New Sacramento Courthouse Gets Funding

     (CN) - California's Judicial Council is expected today to approve spending $27 million on blueprints for a new criminal courthouse in Sacramento. "I'm the eternal optimist. I believed it would ultimately get built," Sacramento Presiding Judge Robert Hight said in an interview Monday.
     A statewide budget crisis in 2008 gutted the courthouse construction budget, with the Legislature taking funds set aside for construction projects and redirecting the money to keep standing courthouses open. Dozens of courthouse construction projects ended up on the indefinitely-delayed list.
     "When the budget crisis hit, we were ready to proceed with design, construction plans. Then the council delayed this, because there wasn't any money left in the account," Hight said.
     The judge credited Senate President Pro Tem Darrell Steinberg (D-Sacramento) for putting $40 million into the budget for courthouse construction. "Sen. Steinberg went to bat for us and made sure it happened. But for him, and then the governor authorizing the funds, we wouldn't be here," he said.
     Steinberg could not be reached for comment but the decision to go ahead with the construction of a new criminal courthouse in the state's capital comes along with the economic turnaround in California where employment is increasing, business activity is picking up and the state budget is back in the black with a $4 billion projected surplus.
     The authorized budget amount for the new criminal courthouse is $451 million.
     Within the judiciary, spending on individual courthouse projects must be approved by the judiciary's top rule-making body, the Judicial Council which is chaired by Chief Justice Tani Cantil-Sakauye who also appoints a large majority of the council members.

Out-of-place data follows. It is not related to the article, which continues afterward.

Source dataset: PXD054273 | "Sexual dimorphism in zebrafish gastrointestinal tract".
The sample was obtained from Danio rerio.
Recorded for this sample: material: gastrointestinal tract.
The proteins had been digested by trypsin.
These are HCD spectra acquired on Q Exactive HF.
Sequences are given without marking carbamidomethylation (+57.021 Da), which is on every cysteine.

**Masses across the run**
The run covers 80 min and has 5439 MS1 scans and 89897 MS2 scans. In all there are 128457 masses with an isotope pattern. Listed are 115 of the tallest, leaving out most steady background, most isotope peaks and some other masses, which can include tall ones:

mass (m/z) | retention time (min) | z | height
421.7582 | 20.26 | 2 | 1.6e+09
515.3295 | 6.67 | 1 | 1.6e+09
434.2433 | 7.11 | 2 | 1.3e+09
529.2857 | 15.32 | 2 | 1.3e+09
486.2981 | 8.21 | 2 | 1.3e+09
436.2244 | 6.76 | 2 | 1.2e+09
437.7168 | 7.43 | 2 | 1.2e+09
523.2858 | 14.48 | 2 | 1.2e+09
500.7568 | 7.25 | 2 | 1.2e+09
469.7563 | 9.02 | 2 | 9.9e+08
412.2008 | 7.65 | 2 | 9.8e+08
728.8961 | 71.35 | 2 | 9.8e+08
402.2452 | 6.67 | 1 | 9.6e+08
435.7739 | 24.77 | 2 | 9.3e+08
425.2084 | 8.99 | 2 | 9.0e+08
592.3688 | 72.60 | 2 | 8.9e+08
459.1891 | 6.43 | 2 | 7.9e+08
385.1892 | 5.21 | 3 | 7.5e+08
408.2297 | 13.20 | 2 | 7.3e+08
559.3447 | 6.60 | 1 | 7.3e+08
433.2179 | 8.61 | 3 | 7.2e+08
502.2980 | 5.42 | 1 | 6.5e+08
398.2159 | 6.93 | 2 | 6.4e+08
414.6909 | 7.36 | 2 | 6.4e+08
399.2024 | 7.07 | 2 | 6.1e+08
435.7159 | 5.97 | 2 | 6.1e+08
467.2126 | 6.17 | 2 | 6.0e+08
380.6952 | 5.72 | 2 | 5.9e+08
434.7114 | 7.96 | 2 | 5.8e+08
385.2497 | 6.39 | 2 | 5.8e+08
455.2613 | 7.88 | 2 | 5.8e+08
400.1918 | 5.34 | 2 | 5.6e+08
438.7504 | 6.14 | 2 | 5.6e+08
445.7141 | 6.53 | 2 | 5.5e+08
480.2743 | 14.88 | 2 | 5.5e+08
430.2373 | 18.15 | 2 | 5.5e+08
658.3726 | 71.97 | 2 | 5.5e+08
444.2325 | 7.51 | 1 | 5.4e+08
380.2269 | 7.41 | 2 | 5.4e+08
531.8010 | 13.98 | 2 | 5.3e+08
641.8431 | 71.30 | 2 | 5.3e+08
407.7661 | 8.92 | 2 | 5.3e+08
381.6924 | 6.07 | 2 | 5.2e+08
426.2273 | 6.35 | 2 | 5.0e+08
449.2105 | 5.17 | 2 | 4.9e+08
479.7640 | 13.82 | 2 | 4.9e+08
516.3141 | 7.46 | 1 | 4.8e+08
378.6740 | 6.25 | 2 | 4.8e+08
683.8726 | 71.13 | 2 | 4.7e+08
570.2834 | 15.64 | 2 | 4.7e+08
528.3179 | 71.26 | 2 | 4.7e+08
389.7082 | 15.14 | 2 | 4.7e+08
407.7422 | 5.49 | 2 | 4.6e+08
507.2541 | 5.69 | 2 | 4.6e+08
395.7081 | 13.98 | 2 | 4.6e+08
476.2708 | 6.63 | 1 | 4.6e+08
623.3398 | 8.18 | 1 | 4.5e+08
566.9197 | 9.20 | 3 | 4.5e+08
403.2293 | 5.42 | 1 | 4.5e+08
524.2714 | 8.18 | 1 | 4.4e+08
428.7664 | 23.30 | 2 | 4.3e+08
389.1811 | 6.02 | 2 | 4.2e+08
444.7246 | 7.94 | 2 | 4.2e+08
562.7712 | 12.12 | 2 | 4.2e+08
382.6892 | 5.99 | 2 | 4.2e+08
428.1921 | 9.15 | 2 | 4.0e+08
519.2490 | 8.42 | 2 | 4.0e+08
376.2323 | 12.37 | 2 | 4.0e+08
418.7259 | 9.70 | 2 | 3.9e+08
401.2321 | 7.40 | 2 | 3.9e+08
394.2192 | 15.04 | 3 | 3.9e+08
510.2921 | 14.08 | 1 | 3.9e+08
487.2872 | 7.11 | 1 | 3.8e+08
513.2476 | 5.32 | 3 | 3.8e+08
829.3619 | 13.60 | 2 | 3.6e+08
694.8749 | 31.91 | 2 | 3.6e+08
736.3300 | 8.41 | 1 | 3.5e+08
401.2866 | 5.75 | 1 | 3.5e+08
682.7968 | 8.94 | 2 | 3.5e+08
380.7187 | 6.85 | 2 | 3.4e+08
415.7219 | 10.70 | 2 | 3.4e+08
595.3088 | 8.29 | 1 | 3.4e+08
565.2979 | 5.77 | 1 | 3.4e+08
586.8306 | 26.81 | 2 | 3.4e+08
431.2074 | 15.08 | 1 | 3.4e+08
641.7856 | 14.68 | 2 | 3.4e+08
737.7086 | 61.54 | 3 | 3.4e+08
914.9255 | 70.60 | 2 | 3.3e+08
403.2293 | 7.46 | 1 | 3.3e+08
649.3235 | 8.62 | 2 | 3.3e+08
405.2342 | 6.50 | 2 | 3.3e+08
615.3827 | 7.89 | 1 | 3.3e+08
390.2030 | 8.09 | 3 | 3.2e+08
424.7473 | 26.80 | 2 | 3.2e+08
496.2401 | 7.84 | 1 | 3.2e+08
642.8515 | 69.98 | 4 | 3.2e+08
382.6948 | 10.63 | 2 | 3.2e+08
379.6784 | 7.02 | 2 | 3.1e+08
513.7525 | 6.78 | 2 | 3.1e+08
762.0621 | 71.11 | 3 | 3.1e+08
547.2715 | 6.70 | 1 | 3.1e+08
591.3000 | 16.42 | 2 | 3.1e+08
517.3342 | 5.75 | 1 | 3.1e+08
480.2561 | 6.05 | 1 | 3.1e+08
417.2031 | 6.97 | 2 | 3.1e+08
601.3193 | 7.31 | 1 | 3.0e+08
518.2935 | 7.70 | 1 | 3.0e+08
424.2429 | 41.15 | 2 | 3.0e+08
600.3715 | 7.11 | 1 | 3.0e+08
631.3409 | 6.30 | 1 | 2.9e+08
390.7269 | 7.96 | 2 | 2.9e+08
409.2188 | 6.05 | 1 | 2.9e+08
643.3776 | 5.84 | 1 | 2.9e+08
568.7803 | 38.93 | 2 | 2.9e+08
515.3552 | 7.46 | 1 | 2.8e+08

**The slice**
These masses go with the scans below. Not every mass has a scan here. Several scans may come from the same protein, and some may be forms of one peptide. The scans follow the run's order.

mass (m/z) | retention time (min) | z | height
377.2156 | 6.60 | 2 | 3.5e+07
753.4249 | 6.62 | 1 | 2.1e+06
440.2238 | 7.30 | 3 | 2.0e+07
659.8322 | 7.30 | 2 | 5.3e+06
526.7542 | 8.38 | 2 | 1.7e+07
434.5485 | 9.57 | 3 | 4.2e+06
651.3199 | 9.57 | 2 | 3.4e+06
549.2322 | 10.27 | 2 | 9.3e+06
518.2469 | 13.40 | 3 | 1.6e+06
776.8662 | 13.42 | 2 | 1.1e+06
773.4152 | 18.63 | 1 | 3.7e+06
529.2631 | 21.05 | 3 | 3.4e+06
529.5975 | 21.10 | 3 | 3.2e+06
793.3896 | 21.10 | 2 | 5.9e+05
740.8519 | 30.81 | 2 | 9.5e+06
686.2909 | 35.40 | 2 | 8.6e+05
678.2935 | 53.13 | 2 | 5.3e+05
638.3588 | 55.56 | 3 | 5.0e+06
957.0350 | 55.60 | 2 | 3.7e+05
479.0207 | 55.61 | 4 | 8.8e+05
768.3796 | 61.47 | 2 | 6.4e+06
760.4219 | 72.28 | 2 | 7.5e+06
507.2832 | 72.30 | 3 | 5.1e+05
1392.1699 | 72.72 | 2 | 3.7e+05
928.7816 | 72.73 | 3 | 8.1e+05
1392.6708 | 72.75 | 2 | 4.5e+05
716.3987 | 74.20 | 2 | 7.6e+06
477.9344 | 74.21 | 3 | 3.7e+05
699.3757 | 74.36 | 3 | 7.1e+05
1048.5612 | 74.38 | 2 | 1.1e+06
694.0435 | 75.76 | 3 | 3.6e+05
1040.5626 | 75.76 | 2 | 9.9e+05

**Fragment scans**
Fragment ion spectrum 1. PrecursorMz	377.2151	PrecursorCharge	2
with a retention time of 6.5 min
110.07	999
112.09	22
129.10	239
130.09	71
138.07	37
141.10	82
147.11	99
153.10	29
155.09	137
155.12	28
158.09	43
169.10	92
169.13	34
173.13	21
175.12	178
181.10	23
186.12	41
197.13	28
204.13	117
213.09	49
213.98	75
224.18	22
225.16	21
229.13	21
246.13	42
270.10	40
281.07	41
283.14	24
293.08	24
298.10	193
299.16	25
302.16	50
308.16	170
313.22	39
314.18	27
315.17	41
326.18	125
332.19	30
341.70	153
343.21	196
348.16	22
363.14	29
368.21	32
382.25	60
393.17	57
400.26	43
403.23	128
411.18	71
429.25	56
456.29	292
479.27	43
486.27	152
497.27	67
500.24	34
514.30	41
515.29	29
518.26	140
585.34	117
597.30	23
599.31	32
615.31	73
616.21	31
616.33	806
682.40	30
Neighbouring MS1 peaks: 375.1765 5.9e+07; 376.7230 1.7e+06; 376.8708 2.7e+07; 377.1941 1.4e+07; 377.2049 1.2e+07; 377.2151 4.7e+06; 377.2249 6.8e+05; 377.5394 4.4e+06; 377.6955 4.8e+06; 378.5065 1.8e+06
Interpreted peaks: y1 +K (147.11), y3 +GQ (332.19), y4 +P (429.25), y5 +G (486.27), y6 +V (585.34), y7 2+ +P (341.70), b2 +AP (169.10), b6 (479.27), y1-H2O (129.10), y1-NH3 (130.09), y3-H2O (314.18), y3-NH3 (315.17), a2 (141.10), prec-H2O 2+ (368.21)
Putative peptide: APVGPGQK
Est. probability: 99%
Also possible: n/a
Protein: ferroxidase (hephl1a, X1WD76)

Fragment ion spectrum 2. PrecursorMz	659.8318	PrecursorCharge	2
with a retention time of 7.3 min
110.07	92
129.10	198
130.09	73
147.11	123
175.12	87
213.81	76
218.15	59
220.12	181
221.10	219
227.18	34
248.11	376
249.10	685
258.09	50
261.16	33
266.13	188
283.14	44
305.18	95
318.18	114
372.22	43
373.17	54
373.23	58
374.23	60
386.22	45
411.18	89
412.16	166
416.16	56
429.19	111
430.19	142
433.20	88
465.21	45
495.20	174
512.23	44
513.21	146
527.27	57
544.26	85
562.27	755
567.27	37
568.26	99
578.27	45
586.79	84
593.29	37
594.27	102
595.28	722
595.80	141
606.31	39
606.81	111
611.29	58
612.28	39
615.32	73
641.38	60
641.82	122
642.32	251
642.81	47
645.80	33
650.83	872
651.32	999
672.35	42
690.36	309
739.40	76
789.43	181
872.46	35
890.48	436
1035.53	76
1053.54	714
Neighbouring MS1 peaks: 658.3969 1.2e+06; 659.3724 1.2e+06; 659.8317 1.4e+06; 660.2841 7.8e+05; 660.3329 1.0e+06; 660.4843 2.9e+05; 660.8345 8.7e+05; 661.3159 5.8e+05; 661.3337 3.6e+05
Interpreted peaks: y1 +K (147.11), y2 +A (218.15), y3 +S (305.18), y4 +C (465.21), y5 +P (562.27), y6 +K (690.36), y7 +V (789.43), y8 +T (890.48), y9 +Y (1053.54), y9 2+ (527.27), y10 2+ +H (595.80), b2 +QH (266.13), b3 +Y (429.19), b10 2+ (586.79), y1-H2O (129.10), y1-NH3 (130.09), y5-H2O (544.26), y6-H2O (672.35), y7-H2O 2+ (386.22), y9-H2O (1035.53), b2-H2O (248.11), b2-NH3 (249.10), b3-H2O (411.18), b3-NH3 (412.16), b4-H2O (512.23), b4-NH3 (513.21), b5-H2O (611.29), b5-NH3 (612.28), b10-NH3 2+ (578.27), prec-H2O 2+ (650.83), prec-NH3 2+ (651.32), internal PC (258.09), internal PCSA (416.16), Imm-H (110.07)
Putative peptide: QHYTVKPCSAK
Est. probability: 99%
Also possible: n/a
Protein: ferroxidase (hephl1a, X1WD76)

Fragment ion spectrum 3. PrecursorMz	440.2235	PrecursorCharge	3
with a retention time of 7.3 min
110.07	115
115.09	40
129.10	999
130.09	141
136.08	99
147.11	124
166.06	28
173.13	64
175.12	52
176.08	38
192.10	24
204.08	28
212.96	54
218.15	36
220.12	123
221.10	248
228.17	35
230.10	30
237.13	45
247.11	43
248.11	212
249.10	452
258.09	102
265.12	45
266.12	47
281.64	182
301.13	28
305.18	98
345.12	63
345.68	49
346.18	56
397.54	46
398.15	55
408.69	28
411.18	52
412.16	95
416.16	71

For the Sacramento courthouse, the process started with a recommendation by the Court Facilities Advisory Committee which then moved to the Policy Coordination and Liaison Committee. Based on a presentation from the chair of the facilities committee, the liaison committee voted unanimously last Thursday to recommend that the full council approve $27 million for blueprints at the next council meeting which is scheduled for Tuesday.
     Based on past practice, the council is almost certain to approve what is recommended to it.
     Within the council, the Court Facilities Advisory Committee determines the fate of every proposed courthouse project, deciding which one is shelved and which one goes forward.
     "We were very sorry to have to put it on the back burner when we did," said Justice Brad Hill who chairs the facilities committee. "This is certainly a critically needed project and we're looking forward to getting it on track. Of those that were deferred, it was at the top of the list."
     The liaison committee to which he spoke was open to the press and public as a result of a new Judicial Council rule that opened almost all the council committees to the press and public. The rule was passed by the council as result of pressure from the Legislature.
     One reason the Sacramento courthouse was first in line for funding was the need for improved security, said the court's presiding judge.
     "We only have one in-custody elevator and it only goes to the 4th floor," said Hight. "If you have an in-custody matter on the 5th or 6th floor, you have to walk the defendant upstairs and across public halls and it's just not good for security," he said.
      Judges also currently share an elevator with members of the public. "You're in there with the defendant's family and the victim's family," said Hight. "Though nothing has happened thus far, sometimes it's tense."